Friday 13-02-2015 - 15:07
Robert writes about putting a stop to exploitation in apprenticeships
"Modern Apprenticeships form a significant part of the Scottish Government’s pledge to support youth employment”
That sounds like a really good pledge from the Scottish Government. Apprenticeships are a great way to learn while you work. The skills, experience and knowledge that an apprentice gets from a good apprenticeship are second to none.
But hold on a second. The word “employment” is a pretty crucial part of that sentence.
What does employment mean? To me it means to have an occupation by which a person earns a living. Seems fair enough?
What do we call it when someone’s employer doesn’t pay enough to make a “living”? I call that exploitation, and exploitation is exactly what’s happening to a lot of apprentices in Scotland.
A report was produced by Department for Business, Innovation, and Skills (BIS) which shows us that we are nowhere near as good at investing in our young people as we thought. The report reveals that a large proportion of apprentices in Scotland are paid less than the national Apprentice minimum wage of £2.73 per hour.
Let’s look into that figure for a second: £2.73, that’s £101 per week, £404 per month and £4,848 per year. I don’t know anyone who could afford to pay their rent and bills with that amount of money - it’s not 1980 anymore!
About the 80s; I love that decade. The music from then is the best, and if you don’t believe me google it or click here. The average pay for a worker in 1980 was around £6,000. 35 years and a fair bit of inflation later, that’s £1,152 more than some apprentices can expect. I think that is scandalous.
And as if that wasn’t bad enough, apprenticeships also have a huge gender pay gap.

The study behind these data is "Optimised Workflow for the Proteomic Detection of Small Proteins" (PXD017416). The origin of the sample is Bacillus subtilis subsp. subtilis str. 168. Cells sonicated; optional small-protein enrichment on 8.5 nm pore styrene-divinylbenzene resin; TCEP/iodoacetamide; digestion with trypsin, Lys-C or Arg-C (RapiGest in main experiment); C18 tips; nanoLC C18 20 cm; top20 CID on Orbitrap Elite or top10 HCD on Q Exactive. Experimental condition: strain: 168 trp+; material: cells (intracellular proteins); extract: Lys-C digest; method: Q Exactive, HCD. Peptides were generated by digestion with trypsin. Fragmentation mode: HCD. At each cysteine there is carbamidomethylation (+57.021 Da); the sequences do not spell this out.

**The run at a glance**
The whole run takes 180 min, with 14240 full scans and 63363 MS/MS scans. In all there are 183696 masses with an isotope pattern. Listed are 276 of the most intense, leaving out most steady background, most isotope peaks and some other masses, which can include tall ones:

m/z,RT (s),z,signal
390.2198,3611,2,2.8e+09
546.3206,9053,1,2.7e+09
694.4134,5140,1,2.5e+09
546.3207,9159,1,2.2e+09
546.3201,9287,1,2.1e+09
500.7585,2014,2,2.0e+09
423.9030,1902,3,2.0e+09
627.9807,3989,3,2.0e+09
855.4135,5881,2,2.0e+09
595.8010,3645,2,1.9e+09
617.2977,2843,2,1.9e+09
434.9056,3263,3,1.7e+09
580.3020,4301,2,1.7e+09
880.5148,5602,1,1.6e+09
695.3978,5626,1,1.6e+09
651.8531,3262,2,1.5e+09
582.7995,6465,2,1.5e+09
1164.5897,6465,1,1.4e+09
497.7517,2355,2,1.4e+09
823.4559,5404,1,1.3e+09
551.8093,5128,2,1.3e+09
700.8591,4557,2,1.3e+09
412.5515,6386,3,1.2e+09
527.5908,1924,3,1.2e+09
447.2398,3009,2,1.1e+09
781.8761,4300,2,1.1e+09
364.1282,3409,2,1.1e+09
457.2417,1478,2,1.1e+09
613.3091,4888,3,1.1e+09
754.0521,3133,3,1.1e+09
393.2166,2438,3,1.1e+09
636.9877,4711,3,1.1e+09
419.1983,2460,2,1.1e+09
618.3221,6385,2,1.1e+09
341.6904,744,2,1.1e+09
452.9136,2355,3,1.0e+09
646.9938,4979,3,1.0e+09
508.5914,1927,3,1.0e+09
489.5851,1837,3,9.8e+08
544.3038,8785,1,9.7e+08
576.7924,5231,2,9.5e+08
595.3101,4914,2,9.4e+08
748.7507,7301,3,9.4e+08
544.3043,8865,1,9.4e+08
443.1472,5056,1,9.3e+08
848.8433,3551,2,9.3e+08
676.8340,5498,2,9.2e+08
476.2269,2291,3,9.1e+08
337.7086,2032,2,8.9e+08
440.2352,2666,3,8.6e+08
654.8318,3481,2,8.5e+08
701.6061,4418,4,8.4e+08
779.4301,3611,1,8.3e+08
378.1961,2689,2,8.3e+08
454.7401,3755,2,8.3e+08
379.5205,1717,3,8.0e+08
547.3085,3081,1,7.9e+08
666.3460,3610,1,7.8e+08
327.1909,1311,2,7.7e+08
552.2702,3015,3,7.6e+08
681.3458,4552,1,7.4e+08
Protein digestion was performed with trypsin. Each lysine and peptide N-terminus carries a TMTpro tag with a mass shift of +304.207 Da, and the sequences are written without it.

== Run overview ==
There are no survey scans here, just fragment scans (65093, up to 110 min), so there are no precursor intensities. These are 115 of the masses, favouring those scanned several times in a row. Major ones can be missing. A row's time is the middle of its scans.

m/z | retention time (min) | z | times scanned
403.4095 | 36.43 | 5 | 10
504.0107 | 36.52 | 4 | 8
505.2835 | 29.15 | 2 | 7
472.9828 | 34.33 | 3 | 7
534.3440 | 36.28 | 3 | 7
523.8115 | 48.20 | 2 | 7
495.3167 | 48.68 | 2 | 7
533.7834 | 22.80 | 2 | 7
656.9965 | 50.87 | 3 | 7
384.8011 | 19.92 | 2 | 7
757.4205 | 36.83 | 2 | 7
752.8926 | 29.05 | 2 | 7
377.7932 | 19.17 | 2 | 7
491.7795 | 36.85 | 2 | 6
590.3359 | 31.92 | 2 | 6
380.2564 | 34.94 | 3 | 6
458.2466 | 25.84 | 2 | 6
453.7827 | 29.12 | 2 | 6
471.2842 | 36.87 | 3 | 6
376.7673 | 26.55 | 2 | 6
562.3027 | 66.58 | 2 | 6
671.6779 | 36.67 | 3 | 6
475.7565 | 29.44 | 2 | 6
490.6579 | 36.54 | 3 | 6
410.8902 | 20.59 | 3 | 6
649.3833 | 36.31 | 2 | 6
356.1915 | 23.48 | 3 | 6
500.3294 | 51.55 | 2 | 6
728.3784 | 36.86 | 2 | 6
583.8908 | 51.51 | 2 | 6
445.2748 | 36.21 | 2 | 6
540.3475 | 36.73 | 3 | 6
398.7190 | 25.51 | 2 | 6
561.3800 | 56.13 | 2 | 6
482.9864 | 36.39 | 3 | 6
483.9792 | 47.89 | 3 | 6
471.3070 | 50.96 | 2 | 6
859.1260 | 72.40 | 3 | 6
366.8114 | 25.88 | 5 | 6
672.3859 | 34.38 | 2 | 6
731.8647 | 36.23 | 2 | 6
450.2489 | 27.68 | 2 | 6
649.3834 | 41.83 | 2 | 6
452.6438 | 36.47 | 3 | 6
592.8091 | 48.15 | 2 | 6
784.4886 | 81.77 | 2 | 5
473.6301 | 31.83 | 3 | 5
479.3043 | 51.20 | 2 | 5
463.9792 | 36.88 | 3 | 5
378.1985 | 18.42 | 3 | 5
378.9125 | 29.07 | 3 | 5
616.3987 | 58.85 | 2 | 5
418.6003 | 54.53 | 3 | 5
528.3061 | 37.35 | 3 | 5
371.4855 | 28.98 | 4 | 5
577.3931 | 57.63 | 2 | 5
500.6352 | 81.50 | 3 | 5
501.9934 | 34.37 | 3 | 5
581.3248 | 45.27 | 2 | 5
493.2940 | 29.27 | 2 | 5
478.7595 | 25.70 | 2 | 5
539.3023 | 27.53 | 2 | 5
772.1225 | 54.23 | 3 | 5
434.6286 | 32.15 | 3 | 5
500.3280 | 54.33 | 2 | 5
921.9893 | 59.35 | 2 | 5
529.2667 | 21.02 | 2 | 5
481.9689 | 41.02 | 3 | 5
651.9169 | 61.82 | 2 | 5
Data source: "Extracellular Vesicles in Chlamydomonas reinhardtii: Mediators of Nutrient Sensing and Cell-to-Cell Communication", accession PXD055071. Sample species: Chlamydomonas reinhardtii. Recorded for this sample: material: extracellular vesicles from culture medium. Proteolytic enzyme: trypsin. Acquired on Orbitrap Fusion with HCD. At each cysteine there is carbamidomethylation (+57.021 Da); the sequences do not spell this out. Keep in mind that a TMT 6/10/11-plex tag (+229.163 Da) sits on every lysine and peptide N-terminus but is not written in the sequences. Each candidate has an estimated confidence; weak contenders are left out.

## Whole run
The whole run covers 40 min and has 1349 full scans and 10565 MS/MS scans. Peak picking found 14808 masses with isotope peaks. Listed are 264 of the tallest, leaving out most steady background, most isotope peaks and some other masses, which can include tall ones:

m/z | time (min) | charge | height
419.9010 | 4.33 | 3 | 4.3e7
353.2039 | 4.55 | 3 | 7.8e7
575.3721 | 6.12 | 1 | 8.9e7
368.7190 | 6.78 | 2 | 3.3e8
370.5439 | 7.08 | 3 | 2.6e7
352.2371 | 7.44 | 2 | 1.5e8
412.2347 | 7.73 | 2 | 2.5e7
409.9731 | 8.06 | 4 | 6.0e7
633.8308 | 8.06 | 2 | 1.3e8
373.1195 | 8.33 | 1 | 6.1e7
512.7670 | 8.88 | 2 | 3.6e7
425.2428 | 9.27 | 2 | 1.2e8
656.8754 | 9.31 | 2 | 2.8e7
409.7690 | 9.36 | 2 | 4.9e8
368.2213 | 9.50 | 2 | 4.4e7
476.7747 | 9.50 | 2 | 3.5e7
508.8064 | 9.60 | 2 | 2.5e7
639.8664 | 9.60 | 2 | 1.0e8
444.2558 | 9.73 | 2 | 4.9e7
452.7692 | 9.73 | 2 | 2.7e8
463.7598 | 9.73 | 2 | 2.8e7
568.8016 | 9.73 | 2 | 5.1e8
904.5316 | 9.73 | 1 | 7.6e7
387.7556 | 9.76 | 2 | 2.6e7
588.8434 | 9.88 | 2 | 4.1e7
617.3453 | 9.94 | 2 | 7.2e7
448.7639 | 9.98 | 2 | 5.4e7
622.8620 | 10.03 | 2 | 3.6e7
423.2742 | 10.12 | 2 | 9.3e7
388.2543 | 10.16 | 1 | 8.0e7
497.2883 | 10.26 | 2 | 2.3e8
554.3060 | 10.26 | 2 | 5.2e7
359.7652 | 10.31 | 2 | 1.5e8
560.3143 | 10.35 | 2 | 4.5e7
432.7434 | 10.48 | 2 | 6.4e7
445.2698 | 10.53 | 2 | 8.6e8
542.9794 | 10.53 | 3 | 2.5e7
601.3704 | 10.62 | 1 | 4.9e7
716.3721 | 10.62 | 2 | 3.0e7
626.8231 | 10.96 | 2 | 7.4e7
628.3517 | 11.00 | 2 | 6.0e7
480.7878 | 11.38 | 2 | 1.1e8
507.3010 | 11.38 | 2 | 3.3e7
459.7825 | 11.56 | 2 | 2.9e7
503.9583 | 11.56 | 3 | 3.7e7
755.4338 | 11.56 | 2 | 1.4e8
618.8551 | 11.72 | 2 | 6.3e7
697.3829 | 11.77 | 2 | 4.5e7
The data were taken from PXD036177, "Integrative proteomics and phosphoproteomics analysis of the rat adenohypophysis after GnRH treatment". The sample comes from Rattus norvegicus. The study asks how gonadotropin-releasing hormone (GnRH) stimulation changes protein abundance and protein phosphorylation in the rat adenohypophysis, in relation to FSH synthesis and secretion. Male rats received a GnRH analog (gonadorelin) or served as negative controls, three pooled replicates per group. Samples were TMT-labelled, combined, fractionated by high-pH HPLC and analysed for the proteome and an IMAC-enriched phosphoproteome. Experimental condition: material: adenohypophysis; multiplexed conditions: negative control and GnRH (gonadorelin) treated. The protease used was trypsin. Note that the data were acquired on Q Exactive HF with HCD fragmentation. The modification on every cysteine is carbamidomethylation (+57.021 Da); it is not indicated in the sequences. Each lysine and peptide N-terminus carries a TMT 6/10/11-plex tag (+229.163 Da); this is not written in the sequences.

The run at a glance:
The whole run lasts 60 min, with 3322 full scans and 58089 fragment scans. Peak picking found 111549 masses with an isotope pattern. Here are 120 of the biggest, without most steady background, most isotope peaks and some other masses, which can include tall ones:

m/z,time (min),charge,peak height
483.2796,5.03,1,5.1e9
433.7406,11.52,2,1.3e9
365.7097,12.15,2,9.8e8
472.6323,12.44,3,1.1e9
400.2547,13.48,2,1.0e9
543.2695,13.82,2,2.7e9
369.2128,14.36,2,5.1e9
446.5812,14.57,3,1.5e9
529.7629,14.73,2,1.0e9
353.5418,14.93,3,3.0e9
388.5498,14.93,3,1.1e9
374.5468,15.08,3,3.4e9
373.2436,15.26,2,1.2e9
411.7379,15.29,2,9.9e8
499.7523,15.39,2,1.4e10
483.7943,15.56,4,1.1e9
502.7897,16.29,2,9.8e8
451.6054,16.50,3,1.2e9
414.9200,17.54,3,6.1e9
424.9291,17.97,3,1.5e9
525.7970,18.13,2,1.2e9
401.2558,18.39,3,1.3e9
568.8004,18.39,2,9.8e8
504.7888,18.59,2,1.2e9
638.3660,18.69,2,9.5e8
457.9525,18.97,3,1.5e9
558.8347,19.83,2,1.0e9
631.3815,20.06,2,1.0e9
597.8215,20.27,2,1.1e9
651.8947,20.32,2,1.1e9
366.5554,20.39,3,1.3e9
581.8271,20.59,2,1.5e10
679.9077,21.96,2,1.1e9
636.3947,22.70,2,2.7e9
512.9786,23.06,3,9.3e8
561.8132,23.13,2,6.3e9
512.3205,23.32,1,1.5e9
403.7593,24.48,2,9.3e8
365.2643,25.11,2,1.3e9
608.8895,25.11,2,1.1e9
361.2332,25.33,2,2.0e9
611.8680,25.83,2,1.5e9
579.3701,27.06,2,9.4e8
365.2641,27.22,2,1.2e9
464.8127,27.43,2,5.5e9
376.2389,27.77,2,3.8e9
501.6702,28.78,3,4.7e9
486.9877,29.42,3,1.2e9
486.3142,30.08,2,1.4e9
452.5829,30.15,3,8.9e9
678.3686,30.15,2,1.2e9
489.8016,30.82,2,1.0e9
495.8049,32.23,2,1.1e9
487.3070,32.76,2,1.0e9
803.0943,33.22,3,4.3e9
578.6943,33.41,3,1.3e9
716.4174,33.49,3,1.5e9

Women being paid lower than men for doing the same job is an oppressive practice that infects the employment sector as a whole and one which young women apprentices are not immune too.
So what’s the difference in how much young women apprentices in Scotland are paid compared to young men? You might think 1%, 3%... which would be bad enough. The actual figure is – wait for it -17.5%. Yep you read that correctly. Woman apprentices get 17.5% less pay than apprentices who are men. It’s a shocking indictment of our investment in youth employment and shows how far we still have to go on workplace equality. It sends our young trainees the messages that work done by a woman is still not considered as valuable as the work done by a man.
Today TES Scotland published an article which highlights the shocking state of apprentice pay in Scotland. The article quotes business leaders saying that employers shouldn’t be solely responsible for apprentice pay, while the Scottish Government claims that low apprentice pay is a decision for the Westminster government. We think that our leaders need to step up and take responsibility.
Decisions need to be made by our governments both in Westminster and in Holyrood, and our employers must do their bit too. We need to see real investment in youth employment and a proper challenge to the inequalities which are prevalent in our workplaces. This is what NUS Scotland will be campaigning for through the National Society of Apprentices Scotland.